The Amish are not against automobiles, but they refuse to own them. They will ride on mass transit, rent vans, or ride with outsiders, but they will not own cars. They feel that car ownership destroys their families and communities. “You would expect the speed and convenience of cars to allow more time for home life,” one Amish man said, “but just the opposite is true.”
It takes about 10 minutes from start to finish to get a horse and carriage ready for the road. They travel about 10 to 12 miles per hour. Therefore, the Amish are very thoughtful about their travels. “If we had cars, we would not have to plan ahead as much,” an Amish man said. “We can’t afford to forget details. We must combine errands, not travel alone or shop spontaneously. Our travel is deliberate.”
Some Amish have tried bicycles, but they seemed to lead toward the justification for owning automobiles. Bicycles are now shunned. Similarly, tractors may be used around the barn, but not in the fields. One Amish settlement began using them in the fields, but found, once again, that such use seemed to justify owning cars.
We asked, “What if everyone used a horse and carriage?” An elder Amish replied that horse manure would get too deep too quick. There would have to be a massive increase in mass transit, which the Amish would like to see.
Electricity, automobiles and values
While modern society is plagued with drugs, divorce, and environmental contamination, Amish society has few of those problems. Could it be that their limitations on energy use are in part responsible? The Amish believe that not owning cars and not using off-site electricity limits consumerism and strengthens family and community vitality. Divorce and drug addiction are symptoms of broken social structures. Electricity and automobiles certainly are major contributors to environmental pollution.
Using energy affects our lives. It’s difficult for people to explain or quantify the benefits of limiting their consumption of energy. The Amish cannot easily explain to outsiders the benefits of not having electric meters or cars, and yet they continue, generation after generation, to live happily without them.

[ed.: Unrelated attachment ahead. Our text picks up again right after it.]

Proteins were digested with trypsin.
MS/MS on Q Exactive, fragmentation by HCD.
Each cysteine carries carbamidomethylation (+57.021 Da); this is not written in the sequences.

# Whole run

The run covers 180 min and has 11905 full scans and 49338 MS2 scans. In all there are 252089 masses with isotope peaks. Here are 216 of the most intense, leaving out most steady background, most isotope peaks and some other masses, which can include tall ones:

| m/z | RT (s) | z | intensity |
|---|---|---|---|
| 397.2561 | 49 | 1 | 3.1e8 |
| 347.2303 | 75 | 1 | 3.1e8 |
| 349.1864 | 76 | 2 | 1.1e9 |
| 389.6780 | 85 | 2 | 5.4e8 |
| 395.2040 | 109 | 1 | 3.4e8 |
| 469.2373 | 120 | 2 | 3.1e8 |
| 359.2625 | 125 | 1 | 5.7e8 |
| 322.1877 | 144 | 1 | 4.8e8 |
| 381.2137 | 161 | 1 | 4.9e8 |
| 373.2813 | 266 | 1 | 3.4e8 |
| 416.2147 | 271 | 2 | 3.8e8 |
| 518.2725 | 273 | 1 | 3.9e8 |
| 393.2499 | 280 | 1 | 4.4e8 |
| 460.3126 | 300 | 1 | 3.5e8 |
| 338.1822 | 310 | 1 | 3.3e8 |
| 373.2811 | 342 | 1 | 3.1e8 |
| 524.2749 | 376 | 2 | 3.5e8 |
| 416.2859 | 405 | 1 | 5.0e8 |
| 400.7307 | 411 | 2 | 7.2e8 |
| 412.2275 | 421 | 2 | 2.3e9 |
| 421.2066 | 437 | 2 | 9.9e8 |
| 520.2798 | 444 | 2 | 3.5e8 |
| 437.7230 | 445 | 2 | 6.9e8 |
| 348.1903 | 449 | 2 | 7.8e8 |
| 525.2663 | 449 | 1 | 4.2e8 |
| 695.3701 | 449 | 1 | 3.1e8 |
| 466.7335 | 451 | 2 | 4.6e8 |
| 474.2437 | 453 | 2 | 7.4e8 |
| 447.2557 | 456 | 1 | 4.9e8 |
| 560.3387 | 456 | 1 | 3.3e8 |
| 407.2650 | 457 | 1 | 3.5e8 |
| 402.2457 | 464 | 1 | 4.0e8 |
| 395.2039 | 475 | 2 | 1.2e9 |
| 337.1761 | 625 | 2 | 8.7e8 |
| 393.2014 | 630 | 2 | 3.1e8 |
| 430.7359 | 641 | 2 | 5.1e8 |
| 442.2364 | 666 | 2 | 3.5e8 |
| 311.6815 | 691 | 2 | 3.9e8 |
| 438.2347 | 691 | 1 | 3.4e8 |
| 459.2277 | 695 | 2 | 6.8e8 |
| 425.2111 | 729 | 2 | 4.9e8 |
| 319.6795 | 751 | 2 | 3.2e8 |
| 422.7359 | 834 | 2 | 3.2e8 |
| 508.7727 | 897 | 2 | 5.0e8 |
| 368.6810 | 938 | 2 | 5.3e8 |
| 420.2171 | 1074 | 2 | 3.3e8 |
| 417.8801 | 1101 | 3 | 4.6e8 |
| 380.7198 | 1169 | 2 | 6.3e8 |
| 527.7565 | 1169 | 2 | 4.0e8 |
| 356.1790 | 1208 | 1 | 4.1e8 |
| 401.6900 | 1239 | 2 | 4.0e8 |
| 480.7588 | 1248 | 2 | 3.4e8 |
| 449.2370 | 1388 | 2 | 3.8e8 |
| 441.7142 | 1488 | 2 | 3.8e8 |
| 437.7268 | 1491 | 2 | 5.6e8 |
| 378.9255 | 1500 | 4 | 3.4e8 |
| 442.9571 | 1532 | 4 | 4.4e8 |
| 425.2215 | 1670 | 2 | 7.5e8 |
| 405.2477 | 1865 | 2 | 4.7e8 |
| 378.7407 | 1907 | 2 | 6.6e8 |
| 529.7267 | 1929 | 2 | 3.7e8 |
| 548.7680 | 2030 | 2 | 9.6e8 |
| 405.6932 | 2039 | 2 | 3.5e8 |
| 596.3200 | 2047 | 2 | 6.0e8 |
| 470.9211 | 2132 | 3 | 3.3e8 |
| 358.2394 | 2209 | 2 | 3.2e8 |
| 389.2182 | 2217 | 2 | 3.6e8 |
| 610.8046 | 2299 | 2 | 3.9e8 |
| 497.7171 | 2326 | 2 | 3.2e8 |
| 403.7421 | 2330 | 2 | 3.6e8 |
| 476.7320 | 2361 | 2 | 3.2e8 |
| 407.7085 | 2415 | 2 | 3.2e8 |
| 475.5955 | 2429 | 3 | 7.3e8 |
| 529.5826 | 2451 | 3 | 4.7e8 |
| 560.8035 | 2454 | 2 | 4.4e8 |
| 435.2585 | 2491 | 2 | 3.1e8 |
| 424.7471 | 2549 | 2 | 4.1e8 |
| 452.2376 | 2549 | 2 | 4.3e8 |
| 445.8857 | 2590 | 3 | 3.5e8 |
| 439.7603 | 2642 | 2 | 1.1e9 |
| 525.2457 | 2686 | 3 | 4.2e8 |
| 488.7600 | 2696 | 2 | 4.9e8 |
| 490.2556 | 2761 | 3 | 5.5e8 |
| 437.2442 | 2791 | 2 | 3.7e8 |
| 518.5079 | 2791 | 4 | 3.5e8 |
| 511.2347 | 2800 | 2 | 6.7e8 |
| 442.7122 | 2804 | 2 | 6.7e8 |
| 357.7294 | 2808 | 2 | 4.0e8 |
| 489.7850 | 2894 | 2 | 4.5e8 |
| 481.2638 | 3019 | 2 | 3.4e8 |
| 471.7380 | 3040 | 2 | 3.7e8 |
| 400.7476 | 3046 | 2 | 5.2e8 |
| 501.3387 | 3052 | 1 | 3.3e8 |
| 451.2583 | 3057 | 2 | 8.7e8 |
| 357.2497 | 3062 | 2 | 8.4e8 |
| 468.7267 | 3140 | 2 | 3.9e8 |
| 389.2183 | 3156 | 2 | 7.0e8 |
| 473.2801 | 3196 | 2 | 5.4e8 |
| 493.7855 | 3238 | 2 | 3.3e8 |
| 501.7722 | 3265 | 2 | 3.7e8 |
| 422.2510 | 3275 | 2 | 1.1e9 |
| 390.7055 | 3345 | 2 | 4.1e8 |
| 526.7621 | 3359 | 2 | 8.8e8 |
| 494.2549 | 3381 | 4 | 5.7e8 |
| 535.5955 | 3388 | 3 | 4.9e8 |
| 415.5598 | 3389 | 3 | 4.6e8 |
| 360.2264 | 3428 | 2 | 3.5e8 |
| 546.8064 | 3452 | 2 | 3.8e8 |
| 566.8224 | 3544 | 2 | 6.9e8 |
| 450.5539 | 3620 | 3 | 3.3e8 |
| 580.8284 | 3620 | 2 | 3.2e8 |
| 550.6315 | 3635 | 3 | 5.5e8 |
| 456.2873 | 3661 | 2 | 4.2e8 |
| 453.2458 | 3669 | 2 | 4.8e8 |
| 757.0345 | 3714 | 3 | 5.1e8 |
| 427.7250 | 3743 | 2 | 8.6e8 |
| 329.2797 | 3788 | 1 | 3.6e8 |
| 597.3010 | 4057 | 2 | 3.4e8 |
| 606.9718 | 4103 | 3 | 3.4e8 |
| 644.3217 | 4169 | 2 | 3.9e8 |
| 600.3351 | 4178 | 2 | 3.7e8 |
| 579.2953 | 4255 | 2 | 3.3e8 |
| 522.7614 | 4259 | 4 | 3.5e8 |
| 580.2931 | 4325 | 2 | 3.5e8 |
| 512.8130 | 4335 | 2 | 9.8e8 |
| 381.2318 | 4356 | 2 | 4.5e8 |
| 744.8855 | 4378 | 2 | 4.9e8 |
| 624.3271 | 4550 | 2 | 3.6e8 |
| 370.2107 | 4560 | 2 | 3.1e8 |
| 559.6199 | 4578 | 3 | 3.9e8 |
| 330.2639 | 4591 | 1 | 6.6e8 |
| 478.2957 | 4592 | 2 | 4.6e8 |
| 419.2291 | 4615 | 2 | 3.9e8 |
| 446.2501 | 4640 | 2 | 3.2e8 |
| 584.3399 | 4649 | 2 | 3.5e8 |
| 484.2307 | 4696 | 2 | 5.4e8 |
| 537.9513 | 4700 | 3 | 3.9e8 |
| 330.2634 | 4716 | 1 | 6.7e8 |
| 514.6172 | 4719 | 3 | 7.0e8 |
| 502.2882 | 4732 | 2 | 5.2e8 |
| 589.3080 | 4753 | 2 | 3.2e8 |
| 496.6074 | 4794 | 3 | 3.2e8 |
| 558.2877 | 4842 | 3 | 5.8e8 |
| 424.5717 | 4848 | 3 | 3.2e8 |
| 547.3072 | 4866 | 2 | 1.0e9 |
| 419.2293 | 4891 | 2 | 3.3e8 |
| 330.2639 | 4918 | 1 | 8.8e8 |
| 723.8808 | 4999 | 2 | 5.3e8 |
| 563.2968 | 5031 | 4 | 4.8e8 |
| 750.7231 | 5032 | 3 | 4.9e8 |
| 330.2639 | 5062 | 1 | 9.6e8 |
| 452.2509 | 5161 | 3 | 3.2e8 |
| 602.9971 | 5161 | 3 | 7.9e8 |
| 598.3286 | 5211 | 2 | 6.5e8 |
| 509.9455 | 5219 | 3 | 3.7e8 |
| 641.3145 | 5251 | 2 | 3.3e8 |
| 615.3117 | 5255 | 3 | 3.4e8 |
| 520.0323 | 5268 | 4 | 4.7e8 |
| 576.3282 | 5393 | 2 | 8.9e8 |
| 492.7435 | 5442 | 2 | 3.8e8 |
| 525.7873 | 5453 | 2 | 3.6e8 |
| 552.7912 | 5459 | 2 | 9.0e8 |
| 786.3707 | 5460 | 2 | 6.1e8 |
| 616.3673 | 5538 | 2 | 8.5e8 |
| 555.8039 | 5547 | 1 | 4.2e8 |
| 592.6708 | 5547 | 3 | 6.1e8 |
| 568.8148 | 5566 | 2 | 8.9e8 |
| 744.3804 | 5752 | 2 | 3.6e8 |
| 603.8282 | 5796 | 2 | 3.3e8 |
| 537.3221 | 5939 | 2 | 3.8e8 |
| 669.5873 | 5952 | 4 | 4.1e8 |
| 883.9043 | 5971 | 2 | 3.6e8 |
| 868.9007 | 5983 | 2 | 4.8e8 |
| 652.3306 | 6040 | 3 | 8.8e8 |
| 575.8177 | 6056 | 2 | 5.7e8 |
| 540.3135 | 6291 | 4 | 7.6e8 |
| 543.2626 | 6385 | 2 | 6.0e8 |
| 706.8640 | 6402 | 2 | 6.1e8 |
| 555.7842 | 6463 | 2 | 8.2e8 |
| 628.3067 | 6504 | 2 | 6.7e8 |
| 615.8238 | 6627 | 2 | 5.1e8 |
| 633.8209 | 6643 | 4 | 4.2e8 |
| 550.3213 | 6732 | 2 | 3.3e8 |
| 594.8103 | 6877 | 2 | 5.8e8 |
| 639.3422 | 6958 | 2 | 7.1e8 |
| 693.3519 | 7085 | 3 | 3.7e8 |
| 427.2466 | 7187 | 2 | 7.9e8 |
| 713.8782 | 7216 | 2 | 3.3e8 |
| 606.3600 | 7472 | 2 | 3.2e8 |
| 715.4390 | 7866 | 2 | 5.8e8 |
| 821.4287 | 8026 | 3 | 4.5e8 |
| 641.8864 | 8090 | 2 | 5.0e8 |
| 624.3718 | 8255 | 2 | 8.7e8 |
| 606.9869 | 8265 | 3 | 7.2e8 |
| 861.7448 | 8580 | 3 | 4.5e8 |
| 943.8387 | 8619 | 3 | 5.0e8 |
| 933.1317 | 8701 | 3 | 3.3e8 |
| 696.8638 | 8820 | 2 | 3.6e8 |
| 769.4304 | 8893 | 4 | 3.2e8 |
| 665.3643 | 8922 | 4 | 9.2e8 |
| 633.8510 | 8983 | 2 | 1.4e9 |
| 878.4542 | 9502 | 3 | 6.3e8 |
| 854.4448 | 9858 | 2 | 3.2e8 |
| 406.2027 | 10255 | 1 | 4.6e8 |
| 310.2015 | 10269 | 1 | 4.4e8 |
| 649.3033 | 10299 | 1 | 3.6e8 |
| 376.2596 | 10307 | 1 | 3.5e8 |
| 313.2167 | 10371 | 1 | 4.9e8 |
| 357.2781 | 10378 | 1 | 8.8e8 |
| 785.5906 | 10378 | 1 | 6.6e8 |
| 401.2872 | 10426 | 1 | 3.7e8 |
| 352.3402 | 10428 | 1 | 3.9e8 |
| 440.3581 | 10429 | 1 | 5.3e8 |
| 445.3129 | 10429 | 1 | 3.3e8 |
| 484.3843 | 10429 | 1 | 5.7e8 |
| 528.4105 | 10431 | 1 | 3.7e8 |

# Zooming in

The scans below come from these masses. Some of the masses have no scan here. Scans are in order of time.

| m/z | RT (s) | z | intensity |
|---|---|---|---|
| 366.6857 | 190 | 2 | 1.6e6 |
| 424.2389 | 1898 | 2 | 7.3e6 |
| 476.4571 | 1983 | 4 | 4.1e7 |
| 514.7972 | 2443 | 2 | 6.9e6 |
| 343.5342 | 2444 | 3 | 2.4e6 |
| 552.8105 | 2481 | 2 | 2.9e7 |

Research has been done in at least two universities about the relationship of society to the energy it uses. Earl Cook was a Professor of Geology and Geography at Texas A&M University. He was the executive secretary of the National Academy of Sciences from 1963-66. In Chapter 7 of his book Man, Energy, Society, he discusses the differences among societies based on the amount of energy they use. Although Professor Cook did not mention the Amish, we see remarkable coincidences in his writing with what we found in Lancaster
“In a low energy society, family and community are of great
importance. Not only are many goods and services produced within
the family, but also the family is a major instrument of social control.
Social efficiency is given strong preference over individual choice….
“Life in a high energy society is in sharp contrast to life in a low energy
society. Family and community are subordinated to the state because
most goods and services are produced outside the family and because
the means of social control do not depend upon the family’s and
community’s allocating status and inculcating behavior. Services are
performed by specialists.”
How does energy use affect our lives?
How does energy use affect everything around us?
Here are two lists of human activities. One always requires an expenditure of electricity and/or fuel, and the other list does not. What do feel about the items in each list?
(end page 5)